Finding yourself in a leadership role can sometimes prove to be difficult. One of the main reasons is that not all leaders are able to discern which leadership style best fits not just with them but with their team as well. Are you a coercive leader? Perhaps an affiliative leader? Which leadership style best fits your personality and still gets the job done? To know the answer to that question, you’ll first need to know what type of leadership styles there are.
A coercive leader is one that demands immediate compliance. The word demand may ring as negative but, in this case, it simply means that timelines and results are important to you as a leader. An authoritative leader is a leader that helps lead its team towards a vision. These leaders have a specific vision and can guide their team towards that vision by sharing the vision with them. An affiliative leader builds relationships with their team to motivate them towards a common goal. Democratic leaders include their team in decision-making situations to get a general understanding of the team’s feelings and using that consensus to making final decisions. Pace setting leaders are focused on results and ensure that the team meets those results efficiently and effectively. Finally, coaching leaders support their team and attempt to grow their team from within by challenging them.
Though there are different areas of leadership styles, these styles are easily mixed to best fit the leader’s personality and the success of the team. Most people believe that they have to already be in a position of leadership to begin developing their style. This is something that should be formed and worked on well before you’re in a leadership position. You can begin by figuring out which values are the most important to you in your professional life. Live those daily values so that when you do find yourself in a position of leadership, you can easily figure what style best fits you.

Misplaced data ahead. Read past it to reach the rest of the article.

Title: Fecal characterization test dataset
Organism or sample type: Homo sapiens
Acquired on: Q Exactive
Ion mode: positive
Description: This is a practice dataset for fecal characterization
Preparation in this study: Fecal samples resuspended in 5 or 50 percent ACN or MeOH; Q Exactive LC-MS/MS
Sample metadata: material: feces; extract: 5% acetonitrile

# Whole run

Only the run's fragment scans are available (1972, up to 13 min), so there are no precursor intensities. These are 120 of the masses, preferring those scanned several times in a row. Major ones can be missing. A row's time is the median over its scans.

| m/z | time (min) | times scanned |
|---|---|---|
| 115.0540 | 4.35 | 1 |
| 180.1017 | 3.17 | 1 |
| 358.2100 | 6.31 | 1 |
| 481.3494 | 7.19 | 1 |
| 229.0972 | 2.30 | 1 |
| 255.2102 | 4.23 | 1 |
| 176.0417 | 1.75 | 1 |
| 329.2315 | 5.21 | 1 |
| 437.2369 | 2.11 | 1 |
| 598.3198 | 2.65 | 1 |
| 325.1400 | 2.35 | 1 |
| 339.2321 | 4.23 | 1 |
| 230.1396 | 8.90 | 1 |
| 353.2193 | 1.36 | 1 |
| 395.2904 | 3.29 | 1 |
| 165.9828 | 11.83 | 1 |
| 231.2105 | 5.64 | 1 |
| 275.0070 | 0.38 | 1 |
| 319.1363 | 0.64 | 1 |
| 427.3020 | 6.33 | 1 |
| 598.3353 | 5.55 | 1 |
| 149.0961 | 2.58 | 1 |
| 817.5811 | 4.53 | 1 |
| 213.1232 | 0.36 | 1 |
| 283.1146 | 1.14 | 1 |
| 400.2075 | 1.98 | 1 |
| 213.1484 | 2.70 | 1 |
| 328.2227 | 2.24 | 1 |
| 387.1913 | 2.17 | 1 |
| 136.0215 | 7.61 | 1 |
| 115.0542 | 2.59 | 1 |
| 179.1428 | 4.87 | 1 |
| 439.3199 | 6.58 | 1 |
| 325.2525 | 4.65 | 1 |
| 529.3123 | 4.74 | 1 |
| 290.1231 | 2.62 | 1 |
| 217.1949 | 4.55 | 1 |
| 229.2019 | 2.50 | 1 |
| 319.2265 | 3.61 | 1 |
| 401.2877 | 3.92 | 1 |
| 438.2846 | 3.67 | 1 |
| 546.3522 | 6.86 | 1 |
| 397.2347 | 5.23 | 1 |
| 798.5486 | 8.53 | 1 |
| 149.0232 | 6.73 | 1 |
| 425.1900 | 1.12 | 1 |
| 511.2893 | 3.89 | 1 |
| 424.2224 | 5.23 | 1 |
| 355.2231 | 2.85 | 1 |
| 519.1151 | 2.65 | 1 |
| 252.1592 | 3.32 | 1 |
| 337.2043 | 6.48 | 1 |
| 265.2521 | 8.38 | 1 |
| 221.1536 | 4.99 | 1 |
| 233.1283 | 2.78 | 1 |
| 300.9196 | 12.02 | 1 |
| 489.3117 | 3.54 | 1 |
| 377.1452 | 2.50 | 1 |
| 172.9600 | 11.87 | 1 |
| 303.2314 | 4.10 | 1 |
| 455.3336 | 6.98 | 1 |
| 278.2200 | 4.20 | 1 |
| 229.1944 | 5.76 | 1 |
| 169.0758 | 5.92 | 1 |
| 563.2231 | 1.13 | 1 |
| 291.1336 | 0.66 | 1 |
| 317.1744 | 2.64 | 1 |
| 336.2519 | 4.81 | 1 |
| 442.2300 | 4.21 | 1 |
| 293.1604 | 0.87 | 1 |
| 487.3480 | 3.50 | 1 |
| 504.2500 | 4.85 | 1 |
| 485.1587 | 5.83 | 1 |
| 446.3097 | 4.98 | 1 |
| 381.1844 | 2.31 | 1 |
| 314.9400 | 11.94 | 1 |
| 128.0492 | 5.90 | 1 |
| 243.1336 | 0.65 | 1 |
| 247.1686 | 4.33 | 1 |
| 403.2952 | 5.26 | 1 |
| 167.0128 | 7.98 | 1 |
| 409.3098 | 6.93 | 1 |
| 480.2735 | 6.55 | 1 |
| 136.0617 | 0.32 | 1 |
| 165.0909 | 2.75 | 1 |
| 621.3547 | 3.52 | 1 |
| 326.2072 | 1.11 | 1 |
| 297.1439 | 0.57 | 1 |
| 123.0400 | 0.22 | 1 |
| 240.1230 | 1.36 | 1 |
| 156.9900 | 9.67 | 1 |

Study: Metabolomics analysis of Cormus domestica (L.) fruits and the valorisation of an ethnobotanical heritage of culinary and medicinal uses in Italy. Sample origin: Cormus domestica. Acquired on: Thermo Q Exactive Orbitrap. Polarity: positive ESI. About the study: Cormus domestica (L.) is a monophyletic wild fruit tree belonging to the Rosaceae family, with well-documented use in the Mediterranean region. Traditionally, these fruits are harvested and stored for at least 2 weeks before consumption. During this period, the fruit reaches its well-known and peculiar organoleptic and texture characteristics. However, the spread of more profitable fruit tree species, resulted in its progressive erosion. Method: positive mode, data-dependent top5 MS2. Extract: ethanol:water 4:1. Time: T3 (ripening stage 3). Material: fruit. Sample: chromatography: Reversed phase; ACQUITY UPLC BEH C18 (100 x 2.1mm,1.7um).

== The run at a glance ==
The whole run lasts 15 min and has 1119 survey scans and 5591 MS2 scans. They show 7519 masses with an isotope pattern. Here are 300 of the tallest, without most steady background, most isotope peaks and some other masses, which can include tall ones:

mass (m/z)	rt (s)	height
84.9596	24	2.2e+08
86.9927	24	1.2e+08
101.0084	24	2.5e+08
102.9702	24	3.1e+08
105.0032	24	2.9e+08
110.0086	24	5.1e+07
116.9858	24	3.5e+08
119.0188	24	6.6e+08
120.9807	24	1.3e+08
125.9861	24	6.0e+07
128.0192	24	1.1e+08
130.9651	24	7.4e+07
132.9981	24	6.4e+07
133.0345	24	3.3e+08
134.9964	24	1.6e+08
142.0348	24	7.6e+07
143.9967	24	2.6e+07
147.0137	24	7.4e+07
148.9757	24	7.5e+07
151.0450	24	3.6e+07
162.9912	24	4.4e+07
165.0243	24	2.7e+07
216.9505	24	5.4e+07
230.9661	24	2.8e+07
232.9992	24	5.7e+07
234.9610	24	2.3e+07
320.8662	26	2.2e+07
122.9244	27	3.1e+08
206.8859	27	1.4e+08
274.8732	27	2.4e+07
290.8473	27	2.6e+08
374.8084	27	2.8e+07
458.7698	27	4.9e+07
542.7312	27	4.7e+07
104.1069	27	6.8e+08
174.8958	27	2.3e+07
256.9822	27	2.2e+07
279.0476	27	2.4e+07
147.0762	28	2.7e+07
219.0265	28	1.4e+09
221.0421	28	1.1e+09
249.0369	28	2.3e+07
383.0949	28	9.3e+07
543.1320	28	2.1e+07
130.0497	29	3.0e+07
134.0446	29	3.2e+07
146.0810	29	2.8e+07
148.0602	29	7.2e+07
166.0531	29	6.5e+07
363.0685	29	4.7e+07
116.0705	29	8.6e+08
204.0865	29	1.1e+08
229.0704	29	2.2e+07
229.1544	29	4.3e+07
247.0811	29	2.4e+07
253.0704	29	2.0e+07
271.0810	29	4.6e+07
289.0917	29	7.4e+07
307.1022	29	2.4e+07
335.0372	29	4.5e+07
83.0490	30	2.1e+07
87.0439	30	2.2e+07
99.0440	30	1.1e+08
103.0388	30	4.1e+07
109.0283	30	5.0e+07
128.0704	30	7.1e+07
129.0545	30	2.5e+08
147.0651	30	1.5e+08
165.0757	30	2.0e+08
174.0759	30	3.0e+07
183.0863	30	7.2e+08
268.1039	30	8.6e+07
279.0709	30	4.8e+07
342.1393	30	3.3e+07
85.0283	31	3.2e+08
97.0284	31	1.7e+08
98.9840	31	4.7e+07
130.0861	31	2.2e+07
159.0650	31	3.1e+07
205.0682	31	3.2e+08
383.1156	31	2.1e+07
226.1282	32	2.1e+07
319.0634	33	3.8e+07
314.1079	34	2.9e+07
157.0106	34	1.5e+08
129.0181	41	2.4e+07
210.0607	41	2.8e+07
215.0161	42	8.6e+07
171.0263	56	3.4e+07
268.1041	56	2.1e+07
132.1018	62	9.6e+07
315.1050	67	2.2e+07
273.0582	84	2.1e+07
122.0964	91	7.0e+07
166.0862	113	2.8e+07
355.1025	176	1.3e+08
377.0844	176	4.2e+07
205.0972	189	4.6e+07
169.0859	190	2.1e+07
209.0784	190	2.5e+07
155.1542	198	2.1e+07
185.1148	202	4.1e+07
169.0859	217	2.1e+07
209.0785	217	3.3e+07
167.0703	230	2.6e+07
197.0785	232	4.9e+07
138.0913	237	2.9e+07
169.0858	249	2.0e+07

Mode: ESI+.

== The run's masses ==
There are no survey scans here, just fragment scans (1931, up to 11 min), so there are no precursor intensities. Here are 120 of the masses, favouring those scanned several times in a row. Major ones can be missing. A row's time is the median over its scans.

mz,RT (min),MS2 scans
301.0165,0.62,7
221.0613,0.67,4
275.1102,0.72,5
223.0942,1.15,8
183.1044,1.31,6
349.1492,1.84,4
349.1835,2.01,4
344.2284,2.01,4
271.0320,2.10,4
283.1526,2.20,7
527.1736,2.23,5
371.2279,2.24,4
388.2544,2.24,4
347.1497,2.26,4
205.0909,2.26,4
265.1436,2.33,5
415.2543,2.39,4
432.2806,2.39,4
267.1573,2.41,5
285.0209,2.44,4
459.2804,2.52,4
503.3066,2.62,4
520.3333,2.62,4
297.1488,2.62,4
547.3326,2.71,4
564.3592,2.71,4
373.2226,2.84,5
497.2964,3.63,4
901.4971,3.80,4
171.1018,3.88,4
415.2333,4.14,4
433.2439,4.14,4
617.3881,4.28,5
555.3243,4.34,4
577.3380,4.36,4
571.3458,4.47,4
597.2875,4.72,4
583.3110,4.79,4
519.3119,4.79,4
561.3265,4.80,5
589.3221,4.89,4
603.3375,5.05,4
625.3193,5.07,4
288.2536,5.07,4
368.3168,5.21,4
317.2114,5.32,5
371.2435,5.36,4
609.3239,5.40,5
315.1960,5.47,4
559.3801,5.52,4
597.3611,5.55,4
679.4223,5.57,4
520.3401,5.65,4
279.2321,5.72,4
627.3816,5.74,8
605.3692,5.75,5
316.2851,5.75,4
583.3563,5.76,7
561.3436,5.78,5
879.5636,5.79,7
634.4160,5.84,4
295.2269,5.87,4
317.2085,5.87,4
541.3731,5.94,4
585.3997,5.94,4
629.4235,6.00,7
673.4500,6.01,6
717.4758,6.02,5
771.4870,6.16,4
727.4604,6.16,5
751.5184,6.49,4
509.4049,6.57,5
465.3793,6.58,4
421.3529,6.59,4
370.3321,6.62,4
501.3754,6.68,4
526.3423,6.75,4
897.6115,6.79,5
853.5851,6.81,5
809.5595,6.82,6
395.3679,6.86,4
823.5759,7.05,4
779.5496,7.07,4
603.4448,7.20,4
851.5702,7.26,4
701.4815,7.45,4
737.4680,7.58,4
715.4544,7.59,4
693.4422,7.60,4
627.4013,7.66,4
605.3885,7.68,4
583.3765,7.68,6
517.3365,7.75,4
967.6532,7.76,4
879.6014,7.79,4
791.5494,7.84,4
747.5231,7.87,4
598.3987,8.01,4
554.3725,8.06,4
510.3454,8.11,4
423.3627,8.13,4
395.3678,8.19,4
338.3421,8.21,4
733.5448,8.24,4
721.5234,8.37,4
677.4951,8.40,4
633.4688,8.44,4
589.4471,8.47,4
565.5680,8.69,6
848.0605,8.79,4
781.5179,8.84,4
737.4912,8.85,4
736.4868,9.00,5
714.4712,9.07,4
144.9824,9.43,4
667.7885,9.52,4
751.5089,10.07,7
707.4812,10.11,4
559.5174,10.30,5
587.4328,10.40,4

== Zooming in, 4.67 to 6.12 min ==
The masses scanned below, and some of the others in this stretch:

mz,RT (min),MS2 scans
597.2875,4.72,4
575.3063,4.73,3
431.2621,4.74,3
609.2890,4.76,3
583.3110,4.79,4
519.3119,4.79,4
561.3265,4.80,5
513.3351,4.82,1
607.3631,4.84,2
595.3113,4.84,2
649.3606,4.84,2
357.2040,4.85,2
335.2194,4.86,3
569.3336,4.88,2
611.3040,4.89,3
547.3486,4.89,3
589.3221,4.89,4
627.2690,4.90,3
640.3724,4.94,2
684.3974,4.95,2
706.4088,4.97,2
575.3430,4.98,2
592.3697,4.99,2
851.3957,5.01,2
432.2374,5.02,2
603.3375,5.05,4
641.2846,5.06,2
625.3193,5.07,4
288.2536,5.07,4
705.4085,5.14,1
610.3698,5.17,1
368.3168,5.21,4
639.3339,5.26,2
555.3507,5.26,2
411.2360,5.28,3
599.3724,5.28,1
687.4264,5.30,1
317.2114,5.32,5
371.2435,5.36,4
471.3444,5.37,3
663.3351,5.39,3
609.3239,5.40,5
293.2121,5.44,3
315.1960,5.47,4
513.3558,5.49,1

As mentioned earlier, these styles are easily mixed. In order to know which style is the best fit, you have to remember that you will have to adapt to the situation you’re in. If you find that you’re a leader of a new team that hasn’t worked together before, you may want to attempt to be more of a democratic leader and learn what’s important to your team before you set your team goals. It’s important that you also allow your team to have some freedom to explore who they are as a team, give them the opportunity to succeed, or even the opportunity to fail at something. This helps form closer bonds for your team and make your team truly successful.
No matter your position within any given industry, developing a leadership style even before being in a leadership position is extremely beneficial. You’re able to put yourself in the best possible position to make a smooth transition to leadership if that is one of your career goals or it can help you discover attributes about yourself as a team member.